Did “Cosmos” Pick the Wrong Hero?

By Corey S. Powell | March 10, 2014 1:07 pm

UPDATE: Cosmos writer Steven Soter responds to my critique here.

The first episode of the ambitious reboot of Cosmos, which debuted last night, closely follows the template of the first episode of the original. It also differs in some important ways–most of them right on target, but one of them unfortunately off the mark.

Giordano Bruno: cosmologist, heretic, martyr, jerk. (Credit: David Oliver)

Giordano Bruno: cosmologist, genius, heretic, martyr, jerk. (Credit: David Oliver)

Special effects have advanced greatly since Carl Sagan’s 1980 original; the new visualizations are both more dramatic and more realistic. Science has advanced greatly as well. The updated Cosmos discusses free-floating planets between the stars, shows real images of Uranus and Neptune, and gives a precise age to the universe (that would be 13.8 billion years). All of these things were unknown 34 years ago.

In overall content, the new series introduces two major innovations. One is a tribute to Carl Sagan, a moving segment  in which host Neil DeGrasse Tyson recalls his teenage encounter with the revered astronomer. The other is an extended tribute to the 16th-century Italian philosopher and theologian Giordano Bruno.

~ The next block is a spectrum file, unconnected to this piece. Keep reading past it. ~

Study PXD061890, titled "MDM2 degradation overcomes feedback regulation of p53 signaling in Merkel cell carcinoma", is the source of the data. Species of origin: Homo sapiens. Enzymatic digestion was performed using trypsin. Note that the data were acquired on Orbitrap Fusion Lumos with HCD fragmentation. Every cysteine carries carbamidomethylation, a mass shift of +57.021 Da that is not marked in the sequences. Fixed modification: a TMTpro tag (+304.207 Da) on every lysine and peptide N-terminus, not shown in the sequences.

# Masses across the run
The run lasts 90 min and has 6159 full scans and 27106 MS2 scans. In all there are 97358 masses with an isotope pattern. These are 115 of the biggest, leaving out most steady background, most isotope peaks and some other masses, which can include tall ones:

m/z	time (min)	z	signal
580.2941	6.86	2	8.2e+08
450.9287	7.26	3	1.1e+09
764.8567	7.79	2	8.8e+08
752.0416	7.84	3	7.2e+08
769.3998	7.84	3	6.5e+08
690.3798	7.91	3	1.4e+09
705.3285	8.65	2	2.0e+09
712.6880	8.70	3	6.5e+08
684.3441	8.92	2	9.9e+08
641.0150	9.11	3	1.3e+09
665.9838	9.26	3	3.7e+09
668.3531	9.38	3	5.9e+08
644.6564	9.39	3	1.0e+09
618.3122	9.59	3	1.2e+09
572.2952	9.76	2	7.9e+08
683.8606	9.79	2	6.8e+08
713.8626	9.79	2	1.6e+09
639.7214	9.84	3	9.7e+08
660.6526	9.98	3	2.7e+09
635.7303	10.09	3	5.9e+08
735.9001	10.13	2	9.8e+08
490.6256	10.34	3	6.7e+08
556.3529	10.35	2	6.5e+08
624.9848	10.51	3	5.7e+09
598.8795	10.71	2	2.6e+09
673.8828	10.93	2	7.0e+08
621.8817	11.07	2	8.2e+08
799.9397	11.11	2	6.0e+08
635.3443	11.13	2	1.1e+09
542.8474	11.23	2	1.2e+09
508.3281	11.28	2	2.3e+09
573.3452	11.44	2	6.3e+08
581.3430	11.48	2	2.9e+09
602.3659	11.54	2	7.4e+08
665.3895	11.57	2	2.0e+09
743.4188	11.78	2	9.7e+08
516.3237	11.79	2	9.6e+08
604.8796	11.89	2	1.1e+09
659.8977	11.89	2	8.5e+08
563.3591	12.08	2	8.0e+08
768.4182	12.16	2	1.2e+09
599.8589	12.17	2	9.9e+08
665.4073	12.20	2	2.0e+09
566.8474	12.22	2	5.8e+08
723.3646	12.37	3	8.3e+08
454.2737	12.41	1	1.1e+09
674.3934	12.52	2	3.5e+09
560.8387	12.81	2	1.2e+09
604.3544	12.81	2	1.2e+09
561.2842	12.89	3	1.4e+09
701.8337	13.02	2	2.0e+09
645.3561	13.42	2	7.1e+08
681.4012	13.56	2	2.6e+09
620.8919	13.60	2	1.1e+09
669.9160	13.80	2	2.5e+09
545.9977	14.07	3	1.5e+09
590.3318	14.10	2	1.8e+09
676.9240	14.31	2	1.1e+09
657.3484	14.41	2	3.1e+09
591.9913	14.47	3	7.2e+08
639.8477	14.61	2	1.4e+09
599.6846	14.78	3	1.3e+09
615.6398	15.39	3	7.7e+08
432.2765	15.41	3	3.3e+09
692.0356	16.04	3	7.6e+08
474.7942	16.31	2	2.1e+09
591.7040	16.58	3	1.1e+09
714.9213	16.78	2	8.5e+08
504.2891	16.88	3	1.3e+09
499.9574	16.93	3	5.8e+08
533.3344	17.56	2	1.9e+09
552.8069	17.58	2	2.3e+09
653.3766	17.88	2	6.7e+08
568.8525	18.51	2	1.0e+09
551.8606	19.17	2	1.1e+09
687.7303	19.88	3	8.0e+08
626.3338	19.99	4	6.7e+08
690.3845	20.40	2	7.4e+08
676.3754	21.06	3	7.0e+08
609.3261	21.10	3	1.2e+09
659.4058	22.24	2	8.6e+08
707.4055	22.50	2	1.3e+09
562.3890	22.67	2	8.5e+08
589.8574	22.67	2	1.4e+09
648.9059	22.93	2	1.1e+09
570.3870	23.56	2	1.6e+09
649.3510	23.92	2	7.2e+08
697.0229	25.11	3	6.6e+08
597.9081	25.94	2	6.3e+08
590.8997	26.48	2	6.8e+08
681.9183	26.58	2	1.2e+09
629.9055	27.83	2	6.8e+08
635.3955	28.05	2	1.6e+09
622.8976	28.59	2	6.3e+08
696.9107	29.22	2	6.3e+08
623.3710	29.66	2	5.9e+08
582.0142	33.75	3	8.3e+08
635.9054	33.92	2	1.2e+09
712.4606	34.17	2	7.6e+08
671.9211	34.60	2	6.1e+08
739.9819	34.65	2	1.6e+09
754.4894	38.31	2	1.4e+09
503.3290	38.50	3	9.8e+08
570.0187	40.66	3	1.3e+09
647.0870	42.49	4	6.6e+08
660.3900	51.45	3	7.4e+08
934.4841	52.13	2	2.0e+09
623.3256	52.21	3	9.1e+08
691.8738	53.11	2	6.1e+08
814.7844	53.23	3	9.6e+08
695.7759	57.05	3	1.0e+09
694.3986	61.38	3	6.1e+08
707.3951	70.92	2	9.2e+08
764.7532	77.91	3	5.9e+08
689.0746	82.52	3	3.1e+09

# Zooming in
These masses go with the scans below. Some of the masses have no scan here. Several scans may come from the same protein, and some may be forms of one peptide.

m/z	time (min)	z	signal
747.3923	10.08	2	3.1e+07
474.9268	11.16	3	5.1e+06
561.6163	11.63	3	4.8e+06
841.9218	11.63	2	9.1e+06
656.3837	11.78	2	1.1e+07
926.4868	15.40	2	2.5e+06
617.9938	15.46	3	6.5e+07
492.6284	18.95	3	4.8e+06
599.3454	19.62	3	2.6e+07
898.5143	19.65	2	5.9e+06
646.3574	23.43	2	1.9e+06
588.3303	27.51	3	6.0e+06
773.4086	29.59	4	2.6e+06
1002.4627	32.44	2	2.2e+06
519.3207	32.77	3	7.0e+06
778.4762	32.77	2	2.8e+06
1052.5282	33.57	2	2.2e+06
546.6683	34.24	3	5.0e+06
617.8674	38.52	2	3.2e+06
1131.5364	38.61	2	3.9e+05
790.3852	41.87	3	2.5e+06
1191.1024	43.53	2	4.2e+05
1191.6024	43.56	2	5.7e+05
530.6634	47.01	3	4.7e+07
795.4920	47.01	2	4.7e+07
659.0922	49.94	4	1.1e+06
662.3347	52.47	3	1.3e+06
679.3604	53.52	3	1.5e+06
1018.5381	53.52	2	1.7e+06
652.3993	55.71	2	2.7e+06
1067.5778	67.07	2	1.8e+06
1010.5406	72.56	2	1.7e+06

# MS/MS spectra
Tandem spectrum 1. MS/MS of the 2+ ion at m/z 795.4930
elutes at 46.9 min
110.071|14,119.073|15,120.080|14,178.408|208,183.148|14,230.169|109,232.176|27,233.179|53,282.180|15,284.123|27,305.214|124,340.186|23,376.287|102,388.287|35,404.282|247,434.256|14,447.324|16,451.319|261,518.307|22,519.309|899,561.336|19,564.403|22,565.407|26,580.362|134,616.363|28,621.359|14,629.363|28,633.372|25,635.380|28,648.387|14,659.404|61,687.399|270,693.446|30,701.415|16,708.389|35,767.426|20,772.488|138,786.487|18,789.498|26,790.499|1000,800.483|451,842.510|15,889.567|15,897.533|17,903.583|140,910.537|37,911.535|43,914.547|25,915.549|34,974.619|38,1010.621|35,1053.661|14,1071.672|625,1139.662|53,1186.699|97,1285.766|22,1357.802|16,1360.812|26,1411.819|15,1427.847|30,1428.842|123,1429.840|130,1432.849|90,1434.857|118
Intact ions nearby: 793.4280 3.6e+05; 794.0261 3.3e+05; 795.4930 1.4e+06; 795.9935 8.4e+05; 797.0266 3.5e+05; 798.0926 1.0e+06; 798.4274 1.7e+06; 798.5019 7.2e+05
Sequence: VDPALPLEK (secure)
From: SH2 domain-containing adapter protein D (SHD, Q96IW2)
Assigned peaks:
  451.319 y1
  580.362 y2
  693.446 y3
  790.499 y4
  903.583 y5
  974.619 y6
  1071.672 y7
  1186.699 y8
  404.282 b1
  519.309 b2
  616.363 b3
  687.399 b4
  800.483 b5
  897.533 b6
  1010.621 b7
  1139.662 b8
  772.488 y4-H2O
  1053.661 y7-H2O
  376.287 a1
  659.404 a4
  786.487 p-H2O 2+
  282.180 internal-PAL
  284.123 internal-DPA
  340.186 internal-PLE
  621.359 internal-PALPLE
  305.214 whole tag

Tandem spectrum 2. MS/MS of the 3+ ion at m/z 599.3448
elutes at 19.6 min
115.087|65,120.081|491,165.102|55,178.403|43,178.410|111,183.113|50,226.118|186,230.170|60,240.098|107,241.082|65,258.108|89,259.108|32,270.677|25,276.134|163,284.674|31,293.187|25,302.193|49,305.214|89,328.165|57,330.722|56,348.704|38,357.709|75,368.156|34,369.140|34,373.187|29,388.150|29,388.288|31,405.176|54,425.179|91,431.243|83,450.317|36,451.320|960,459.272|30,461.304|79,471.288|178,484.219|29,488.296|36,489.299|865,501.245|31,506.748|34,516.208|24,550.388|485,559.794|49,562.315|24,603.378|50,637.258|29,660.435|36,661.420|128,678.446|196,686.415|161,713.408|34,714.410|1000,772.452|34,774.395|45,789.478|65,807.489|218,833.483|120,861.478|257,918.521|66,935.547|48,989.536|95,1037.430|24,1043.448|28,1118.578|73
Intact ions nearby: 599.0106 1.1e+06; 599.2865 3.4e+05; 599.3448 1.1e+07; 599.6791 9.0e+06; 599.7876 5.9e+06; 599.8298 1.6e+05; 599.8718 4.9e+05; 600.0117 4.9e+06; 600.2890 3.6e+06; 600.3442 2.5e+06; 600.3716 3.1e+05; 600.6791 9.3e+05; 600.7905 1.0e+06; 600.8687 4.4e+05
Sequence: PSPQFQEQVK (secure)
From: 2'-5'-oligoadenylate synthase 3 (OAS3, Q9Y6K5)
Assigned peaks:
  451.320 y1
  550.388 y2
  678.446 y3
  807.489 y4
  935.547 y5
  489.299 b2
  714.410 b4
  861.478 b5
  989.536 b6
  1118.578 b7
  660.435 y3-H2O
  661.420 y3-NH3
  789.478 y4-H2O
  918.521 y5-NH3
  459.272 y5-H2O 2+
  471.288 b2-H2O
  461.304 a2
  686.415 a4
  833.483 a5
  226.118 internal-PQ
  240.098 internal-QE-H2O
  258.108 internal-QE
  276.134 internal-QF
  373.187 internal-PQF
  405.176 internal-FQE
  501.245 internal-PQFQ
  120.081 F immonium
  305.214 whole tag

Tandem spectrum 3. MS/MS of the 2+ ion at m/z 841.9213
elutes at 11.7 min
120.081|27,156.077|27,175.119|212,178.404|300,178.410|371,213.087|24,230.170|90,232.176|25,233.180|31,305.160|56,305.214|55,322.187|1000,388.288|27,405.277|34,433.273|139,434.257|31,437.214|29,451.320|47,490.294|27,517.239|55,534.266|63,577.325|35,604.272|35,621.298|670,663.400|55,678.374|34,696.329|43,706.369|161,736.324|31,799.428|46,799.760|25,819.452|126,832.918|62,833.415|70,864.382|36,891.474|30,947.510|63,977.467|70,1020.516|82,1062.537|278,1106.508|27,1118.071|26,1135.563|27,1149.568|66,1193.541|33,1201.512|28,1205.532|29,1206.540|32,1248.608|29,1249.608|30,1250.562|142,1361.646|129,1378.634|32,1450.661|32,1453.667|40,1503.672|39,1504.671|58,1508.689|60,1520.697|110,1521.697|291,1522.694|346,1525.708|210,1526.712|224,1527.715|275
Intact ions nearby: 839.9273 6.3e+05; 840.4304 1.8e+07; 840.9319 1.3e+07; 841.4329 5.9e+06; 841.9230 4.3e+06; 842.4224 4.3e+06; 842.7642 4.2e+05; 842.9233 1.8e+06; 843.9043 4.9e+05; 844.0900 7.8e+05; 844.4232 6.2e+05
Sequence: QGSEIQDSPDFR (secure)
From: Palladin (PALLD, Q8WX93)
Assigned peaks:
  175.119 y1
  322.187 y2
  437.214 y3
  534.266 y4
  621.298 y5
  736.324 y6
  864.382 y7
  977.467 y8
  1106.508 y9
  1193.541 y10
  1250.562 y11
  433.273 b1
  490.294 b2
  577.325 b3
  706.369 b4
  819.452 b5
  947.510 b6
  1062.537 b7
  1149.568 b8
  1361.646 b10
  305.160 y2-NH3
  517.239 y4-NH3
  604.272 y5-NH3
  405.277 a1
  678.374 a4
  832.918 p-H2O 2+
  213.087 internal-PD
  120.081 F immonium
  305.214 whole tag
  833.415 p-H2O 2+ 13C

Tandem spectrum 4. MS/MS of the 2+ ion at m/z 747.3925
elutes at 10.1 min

Here is where Cosmos 2.0 runs into its big problem, missing out both on a chance to set history straight and to embrace the generous, forward-looking spirit of Sagan.

Bruno is well known as a martyr to the cause of modern astronomy. As Tyson intones in Cosmos, “for one man, Copernicus didn’t go far enough.” Starting in the late 1500s, Bruno argued not only in favor of Copernicus’s sun-centered cosmology, he also proposed that space was infinite in extent; that stars were other suns, surrounded by other Earths; and that those other worlds were also populated.

His belief in an infinite universe, reflecting the infinite glory of God, got Bruno shunned and exiled from country after country. He grew impoverished and largely friendless, but refused to recant. Eventually Bruno was imprisoned by the Church, and burned at the stake in 1600–10 years before Galileo announced his first observations that confirmed Copernicus was right.

It’s a powerful, tragic, and cautionary tale, right?

Meet the Real Giordano Bruno

That depiction in the new Cosmos matches the standard textbook story of Bruno, but it is misleading and in some ways downright wrong. For starters, Bruno was not the first to link the idea of infinite space with the infinite glory of God. That idea actually originated with Nicolas of Cusa, a German philosopher who lived a century earlier (and who wrote about the notion of infinite space even before Copernicus, though not in a detailed astronomical way). Nicolas kept his infinite theology within the Catholic framework, however, and suffered no ill consequences for his views.